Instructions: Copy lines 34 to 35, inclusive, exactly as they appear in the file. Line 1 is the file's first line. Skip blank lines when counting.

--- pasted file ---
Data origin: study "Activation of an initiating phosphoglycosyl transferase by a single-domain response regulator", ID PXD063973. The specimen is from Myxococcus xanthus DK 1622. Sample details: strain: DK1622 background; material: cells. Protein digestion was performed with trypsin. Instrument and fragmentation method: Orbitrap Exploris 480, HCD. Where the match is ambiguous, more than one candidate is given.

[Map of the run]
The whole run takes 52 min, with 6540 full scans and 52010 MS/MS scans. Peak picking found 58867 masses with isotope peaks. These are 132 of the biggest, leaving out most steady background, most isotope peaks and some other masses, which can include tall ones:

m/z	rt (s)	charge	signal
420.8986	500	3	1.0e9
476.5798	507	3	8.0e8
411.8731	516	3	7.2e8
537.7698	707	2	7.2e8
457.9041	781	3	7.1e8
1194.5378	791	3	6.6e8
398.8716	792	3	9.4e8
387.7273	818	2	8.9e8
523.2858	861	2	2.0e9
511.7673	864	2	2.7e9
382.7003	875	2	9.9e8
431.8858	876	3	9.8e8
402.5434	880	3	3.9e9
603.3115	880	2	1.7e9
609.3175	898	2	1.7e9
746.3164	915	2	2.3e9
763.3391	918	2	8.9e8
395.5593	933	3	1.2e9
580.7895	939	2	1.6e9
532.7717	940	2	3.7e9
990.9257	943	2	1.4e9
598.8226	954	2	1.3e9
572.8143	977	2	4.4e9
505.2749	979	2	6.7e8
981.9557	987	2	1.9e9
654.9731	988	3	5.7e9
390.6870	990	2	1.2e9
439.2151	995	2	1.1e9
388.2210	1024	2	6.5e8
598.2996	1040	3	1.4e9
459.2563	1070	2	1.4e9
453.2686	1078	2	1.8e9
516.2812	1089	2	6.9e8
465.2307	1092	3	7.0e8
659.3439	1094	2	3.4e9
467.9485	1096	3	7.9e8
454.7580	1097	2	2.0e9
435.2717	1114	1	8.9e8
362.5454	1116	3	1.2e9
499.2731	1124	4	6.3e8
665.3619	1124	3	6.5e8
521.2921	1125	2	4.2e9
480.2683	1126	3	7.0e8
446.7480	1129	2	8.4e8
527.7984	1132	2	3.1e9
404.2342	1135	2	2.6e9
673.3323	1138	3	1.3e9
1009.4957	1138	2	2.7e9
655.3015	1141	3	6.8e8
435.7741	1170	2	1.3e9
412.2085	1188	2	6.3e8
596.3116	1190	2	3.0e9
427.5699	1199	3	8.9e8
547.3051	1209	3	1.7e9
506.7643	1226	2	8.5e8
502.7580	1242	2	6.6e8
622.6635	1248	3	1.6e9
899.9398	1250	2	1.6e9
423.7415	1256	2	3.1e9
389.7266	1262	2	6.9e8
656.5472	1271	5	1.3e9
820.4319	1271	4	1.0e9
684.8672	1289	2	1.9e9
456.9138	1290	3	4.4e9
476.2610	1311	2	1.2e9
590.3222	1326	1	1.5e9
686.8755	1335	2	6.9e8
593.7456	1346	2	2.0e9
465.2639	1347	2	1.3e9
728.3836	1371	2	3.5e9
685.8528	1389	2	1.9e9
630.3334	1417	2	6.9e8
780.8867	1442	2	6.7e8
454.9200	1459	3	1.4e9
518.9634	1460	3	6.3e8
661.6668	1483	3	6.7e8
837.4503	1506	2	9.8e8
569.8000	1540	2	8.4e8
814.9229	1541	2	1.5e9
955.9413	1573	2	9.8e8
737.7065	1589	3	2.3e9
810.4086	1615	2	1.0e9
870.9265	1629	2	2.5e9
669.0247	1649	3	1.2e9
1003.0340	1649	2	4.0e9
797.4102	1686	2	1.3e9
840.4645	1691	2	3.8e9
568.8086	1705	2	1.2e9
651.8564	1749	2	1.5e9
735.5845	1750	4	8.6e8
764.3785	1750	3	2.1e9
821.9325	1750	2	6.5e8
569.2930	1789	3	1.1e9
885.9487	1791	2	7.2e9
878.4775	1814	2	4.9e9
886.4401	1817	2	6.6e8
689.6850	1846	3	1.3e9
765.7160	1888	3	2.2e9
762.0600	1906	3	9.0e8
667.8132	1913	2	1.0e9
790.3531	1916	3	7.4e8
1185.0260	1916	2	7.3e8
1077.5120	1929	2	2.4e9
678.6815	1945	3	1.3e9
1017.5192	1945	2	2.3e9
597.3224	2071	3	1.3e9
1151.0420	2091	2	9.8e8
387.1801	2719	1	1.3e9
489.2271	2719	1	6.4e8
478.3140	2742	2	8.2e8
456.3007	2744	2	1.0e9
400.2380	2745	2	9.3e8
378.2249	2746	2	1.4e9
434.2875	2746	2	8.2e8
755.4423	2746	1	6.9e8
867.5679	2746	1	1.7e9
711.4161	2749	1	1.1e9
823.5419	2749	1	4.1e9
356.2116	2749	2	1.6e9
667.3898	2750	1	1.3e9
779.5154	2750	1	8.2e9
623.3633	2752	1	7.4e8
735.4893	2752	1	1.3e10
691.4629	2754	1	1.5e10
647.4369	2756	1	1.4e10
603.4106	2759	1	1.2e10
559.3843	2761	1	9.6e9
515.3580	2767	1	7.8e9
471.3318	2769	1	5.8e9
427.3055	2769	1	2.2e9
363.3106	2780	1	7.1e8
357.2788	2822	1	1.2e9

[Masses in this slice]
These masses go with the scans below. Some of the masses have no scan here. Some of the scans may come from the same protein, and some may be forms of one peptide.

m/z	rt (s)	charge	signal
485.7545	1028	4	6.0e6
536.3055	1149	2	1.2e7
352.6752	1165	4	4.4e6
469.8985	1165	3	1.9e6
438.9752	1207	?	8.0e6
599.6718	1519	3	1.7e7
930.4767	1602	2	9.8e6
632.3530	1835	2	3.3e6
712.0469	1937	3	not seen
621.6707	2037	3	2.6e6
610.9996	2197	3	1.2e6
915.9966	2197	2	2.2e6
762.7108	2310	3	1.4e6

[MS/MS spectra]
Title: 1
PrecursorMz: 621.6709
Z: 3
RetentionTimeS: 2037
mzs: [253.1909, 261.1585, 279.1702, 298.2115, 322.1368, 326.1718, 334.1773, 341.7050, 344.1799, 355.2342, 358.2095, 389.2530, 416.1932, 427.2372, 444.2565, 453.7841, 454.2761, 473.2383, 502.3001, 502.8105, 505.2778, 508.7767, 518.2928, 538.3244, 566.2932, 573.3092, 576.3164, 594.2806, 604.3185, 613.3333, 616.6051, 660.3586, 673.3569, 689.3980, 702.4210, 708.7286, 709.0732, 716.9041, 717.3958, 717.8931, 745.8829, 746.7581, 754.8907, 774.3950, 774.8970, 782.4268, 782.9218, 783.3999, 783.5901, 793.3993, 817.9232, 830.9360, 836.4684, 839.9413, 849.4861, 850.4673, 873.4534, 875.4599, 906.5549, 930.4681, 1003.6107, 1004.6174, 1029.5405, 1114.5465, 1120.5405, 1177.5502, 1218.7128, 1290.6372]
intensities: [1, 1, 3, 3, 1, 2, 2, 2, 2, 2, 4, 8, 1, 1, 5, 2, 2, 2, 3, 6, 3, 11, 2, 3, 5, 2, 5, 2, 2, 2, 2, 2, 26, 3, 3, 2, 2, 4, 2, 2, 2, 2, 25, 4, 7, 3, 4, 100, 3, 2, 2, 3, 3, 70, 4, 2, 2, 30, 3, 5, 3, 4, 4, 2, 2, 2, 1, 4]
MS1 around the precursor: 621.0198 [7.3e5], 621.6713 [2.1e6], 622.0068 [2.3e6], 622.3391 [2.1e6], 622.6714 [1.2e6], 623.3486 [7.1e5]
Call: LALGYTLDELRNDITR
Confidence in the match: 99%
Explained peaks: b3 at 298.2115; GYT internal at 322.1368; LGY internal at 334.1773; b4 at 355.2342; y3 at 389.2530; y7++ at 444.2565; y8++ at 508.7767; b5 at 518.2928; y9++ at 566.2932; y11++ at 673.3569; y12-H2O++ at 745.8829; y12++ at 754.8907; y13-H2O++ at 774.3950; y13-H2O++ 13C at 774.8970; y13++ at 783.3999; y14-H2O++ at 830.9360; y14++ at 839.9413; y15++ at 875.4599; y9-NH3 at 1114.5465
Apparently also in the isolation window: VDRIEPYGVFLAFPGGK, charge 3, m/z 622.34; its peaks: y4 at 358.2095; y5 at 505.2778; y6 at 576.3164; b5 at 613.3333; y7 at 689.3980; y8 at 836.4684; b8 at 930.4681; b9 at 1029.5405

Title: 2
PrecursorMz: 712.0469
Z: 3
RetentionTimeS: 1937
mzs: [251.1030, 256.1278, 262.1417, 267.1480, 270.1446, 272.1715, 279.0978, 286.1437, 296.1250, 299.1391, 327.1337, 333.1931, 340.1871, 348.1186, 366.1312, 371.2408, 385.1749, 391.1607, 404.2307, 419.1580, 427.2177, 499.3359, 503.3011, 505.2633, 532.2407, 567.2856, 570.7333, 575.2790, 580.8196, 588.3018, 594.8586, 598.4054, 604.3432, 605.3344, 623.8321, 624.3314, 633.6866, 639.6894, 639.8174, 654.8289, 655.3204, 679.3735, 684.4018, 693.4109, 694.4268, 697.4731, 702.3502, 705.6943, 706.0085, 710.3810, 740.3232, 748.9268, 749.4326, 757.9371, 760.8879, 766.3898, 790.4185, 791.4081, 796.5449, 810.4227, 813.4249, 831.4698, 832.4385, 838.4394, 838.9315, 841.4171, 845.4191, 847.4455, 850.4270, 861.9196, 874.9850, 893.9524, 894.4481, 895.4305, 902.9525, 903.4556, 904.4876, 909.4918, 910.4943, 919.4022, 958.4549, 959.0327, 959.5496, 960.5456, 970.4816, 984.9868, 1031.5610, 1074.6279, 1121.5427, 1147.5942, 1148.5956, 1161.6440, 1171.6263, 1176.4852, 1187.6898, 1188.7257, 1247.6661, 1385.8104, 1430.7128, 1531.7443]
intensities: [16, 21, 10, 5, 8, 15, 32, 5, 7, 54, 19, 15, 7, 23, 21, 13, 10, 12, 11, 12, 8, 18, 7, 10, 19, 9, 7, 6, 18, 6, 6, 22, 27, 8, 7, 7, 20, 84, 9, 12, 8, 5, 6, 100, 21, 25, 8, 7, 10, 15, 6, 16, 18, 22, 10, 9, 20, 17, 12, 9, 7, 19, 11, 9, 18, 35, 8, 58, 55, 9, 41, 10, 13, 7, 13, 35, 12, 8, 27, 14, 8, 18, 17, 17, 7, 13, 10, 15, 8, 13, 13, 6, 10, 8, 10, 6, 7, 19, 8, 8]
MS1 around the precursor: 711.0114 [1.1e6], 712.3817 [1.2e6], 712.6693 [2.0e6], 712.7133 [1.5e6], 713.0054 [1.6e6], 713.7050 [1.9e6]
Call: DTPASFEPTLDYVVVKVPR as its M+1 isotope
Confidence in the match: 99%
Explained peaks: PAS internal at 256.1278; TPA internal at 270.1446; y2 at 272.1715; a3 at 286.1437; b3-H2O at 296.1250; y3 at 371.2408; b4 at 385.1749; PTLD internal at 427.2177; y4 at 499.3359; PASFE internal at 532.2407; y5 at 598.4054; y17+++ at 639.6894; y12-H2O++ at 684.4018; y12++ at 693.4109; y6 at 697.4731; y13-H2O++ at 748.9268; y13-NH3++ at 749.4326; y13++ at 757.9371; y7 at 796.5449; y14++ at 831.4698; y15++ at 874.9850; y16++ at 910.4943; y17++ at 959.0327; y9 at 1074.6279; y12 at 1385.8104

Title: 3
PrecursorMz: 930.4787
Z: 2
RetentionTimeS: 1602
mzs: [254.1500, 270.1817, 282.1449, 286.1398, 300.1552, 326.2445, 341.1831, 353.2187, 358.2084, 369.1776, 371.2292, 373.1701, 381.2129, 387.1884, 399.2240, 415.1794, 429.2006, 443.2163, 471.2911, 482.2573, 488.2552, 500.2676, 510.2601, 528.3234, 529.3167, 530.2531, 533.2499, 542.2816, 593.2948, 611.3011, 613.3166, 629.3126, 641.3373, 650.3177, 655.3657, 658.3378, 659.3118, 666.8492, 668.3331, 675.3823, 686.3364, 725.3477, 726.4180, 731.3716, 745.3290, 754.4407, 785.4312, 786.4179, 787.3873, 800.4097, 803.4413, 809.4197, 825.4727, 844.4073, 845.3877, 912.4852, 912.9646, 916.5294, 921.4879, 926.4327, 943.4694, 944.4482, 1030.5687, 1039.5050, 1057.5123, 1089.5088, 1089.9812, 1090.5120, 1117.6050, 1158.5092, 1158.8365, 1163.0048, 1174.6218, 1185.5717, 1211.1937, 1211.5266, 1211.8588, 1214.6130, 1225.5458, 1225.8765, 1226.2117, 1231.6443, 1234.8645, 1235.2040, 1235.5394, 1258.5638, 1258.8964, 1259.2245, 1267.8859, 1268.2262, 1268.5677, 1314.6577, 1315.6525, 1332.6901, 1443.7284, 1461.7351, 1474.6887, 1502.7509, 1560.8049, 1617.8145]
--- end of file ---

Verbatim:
598.2996	1040	3	1.4e9
459.2563	1070	2	1.4e9